Frontiers Research Topic ‘Vulnerable Marine Ecosystems and Deep-Sea Fisheries’

You are cordially invited to consider joining as a contributing author to the new research topic “Vulnerable Marine Ecosystems and Deep-Sea Fisheries” in Frontiers in Marine Science

Please find a description of the research topic below. Papers do not necessarily need to address just VMEs AND deep-sea fisheries… other types of VME studies and those investigating climate change and other effects on VMEs are welcomed.

Abstracts to indicate interest are due on 1 April 2019, with final manuscripts submitted no later than 1 September 2019.

Please let us know if you would like to be listed as author and we can put you in the Frontiers online system. If you have already received a notification to your email address by Frontiers in Marine Science about this research topic than you have already been listed and we need not enter your name again. Please note that you do not need to be on this list to be able to submit an abstract or a manuscript.

Jeroen Ingels on behalf of all editors
Les Watling
Sandra Brooke
Kerry Howell
Christopher Pham

Description of the research topic:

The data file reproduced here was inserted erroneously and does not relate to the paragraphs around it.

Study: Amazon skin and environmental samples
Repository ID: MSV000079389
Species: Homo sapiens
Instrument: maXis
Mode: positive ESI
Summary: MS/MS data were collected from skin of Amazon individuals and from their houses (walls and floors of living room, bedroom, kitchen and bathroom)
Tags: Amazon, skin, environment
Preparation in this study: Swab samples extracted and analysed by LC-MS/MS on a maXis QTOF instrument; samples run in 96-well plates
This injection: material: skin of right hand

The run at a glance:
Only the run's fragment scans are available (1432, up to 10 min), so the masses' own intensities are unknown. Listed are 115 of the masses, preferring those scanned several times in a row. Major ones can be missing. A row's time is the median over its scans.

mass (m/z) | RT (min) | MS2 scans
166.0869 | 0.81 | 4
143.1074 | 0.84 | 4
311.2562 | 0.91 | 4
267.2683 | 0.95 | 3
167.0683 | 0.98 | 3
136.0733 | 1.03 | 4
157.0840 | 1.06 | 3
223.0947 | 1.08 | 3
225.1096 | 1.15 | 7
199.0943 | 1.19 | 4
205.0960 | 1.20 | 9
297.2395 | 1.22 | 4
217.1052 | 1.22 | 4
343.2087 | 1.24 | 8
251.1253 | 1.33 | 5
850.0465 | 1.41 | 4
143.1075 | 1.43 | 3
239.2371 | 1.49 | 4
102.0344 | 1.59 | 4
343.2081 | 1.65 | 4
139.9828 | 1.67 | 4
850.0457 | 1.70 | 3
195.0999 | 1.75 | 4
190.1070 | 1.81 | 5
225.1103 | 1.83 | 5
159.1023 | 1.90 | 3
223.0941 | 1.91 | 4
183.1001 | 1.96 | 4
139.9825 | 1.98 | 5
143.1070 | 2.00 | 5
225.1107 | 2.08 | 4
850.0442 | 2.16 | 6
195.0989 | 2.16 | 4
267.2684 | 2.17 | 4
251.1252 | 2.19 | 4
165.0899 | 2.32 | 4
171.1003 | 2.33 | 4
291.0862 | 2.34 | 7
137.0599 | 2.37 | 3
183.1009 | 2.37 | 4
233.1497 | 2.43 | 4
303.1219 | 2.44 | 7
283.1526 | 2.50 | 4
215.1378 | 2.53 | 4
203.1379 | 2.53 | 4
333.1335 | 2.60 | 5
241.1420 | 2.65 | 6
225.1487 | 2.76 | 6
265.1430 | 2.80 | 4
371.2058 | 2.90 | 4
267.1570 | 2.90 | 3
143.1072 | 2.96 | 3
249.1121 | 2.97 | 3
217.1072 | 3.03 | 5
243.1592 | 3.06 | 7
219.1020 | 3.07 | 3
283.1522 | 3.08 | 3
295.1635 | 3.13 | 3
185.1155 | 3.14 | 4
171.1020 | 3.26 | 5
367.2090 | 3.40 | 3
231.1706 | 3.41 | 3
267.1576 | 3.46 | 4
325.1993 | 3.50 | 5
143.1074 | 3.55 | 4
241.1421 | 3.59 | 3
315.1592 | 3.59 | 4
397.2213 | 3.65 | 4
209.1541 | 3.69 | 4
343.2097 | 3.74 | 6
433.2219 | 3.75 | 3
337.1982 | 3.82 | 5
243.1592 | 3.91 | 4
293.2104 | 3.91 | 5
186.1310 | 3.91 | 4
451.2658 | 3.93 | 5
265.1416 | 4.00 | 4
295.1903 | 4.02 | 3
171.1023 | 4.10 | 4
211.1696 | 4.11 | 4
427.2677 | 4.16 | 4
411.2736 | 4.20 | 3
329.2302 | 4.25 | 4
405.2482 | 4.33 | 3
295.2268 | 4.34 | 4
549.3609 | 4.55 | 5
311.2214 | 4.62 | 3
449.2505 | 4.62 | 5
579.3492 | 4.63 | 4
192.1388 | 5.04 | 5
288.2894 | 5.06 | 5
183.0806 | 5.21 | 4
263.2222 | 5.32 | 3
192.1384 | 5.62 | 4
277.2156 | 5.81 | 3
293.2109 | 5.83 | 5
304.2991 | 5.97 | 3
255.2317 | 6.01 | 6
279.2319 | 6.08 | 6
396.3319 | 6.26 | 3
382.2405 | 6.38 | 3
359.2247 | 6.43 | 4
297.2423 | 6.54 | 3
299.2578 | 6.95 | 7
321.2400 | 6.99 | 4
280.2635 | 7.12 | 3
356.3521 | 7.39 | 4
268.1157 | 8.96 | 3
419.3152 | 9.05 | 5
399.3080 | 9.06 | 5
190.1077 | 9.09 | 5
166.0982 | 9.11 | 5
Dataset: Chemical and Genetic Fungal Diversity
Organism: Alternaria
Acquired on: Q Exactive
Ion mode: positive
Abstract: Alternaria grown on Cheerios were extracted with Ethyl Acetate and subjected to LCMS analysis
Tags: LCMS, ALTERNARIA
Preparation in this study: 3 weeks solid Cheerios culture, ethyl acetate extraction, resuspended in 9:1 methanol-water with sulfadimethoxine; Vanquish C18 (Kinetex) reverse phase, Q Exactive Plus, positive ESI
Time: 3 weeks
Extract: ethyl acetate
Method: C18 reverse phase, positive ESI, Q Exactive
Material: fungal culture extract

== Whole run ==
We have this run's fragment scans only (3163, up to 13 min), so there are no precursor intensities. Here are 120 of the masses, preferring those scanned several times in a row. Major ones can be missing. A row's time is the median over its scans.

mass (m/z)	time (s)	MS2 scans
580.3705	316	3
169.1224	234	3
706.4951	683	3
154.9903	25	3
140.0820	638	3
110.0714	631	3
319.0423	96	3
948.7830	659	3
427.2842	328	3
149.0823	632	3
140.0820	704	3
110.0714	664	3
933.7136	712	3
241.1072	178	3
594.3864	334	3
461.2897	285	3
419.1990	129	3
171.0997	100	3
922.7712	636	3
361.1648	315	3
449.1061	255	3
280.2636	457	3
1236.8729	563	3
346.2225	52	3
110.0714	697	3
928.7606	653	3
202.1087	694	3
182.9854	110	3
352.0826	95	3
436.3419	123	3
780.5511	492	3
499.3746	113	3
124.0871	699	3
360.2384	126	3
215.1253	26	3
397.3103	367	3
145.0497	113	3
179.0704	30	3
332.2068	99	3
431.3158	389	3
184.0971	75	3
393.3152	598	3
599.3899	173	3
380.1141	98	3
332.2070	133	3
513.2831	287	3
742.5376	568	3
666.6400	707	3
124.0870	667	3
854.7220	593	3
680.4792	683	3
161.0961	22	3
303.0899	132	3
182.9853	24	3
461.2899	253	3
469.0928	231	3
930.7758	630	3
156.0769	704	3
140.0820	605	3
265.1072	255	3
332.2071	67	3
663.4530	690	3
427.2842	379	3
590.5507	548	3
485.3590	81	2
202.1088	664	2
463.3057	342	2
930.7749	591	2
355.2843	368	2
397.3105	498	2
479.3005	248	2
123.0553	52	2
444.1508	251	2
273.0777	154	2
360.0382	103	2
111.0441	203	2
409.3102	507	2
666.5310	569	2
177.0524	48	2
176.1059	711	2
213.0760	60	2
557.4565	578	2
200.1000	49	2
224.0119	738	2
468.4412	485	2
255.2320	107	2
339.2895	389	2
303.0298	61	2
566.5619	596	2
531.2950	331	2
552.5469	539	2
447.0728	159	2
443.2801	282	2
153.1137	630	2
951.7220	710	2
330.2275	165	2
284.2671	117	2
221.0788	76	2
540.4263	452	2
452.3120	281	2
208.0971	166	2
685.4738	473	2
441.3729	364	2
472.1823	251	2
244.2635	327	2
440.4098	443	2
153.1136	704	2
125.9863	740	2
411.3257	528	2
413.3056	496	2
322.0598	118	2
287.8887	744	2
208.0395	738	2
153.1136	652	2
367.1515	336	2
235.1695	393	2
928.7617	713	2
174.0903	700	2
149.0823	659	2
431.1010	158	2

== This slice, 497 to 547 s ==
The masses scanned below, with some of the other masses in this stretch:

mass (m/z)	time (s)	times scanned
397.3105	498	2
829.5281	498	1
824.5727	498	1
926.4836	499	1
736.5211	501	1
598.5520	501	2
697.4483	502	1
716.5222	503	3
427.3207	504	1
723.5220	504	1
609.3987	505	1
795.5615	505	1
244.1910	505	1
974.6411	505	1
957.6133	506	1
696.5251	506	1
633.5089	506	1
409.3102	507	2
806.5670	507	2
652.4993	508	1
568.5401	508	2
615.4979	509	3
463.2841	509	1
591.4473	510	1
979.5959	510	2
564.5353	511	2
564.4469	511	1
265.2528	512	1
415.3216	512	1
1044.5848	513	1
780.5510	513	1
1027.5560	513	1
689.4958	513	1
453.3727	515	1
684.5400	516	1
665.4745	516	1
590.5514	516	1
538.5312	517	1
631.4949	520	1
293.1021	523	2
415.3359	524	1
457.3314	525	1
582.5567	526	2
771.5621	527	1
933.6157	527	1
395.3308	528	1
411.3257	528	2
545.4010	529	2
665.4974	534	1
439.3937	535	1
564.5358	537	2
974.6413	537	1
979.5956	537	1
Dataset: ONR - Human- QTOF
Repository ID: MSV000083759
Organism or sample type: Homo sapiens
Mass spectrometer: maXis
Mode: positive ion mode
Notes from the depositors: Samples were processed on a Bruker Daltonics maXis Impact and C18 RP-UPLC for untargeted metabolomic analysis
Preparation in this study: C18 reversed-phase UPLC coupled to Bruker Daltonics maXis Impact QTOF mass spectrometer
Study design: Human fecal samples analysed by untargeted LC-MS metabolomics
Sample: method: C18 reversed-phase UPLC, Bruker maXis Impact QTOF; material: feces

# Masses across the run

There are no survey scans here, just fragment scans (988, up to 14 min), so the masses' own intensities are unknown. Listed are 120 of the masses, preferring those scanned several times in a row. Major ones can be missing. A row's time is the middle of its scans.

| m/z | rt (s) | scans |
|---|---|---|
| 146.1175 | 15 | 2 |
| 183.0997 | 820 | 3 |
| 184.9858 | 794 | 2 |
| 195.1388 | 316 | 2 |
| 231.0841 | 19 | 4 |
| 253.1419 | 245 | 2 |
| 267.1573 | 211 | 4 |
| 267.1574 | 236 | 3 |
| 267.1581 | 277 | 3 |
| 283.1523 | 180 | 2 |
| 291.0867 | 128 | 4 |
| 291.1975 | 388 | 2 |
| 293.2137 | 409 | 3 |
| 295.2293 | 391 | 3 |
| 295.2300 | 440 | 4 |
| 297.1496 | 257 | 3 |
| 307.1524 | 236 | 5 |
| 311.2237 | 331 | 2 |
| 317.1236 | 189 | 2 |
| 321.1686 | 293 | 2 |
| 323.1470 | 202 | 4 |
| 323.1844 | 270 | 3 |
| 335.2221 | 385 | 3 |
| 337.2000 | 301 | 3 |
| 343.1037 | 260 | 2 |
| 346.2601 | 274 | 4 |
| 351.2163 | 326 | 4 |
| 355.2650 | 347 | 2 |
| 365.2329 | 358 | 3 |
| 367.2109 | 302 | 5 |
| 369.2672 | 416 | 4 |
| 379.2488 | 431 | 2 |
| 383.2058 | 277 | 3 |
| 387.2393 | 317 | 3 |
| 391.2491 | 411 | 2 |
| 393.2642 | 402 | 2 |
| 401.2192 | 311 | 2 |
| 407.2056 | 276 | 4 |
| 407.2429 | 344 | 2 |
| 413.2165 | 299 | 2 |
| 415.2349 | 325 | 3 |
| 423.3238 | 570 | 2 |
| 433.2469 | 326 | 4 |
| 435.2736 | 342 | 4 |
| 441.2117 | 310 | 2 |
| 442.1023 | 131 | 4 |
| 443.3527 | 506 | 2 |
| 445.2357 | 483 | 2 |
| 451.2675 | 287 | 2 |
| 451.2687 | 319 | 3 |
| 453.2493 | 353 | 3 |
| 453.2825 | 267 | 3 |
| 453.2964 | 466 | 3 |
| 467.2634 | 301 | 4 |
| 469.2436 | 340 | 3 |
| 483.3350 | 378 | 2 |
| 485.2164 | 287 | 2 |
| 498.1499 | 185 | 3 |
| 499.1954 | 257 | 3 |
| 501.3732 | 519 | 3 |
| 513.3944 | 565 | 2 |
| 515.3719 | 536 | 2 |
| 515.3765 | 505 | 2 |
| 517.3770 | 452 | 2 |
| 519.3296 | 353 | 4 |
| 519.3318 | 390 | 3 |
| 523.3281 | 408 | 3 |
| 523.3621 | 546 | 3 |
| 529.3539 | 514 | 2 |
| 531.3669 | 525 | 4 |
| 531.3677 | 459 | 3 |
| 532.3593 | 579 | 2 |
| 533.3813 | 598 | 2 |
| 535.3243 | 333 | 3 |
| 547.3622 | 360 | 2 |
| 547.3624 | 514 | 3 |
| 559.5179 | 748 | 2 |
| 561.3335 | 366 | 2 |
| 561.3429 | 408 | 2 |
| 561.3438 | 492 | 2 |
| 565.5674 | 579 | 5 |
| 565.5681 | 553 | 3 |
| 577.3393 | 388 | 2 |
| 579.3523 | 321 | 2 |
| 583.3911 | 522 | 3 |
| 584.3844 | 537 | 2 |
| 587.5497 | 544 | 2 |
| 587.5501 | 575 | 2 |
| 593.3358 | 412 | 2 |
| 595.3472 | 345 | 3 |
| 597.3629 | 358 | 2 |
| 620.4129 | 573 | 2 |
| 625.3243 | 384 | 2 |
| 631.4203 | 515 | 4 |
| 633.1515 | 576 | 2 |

While some deep-sea fish have been pursued by fisheries interests for more than a hundred years, true multi-national targeting of deep-sea fish stocks began in the 1960s, with total catch reaching a peak during the period 1975-2005. Because most fishery species caught were long-lived, slow-growing, and reproduced at advanced ages, exploited stocks quickly collapsed in many areas, especially those associated with seamounts. Altogether, deep-sea fisheries have accounted for less than 1% of the world’s catch of marine species since 1950. Bottom trawls were most commonly used to obtain the catch, but in some areas other bottom-tending gear was also deployed. Bottom trawls, especially, were seen to bring up large quantities of non-target species, including corals and sponges, among other species, leading the FAO to categorize those groups of organisms as indicators of vulnerable marine ecosystems (VMEs), the latter being areas that would take very long times to recover or possibly would fail to recover. Some of these areas have been investigated by remotely operated vehicles (ROVs) or towed cameras, with the images obtained showing the level of disturbance of the bottom community, while in other areas undisturbed VMEs are being discovered and documented in order to prevent future harmful impacts. It has become apparent that VMEs are widespread globally, providing key ecosystem services and the term is now commonly used to identify ecosystems that are vulnerable to anthropogenic impact in a more general sense, in science, conservation and management. For this Research Topic in Frontiers in Marine Science, we invite submission of studies that investigate the nature and categorization of VMEs, within as well as outside national boundaries. Important topics include proposals as to what constitutes a VME, how they can be identified and documented, investigations of the interaction of deep-sea fisheries with VMEs, and proposals for the mitigation of deep-sea fishery impacts of areas with VMEs. We will also consider studies that deal with the relation between VMEs and other types of anthropogenic activities such as oil and mineral exploitation. Studies investigating other disturbances and impacts on VMEs, including climate change and deep-sea mining are also welcomed.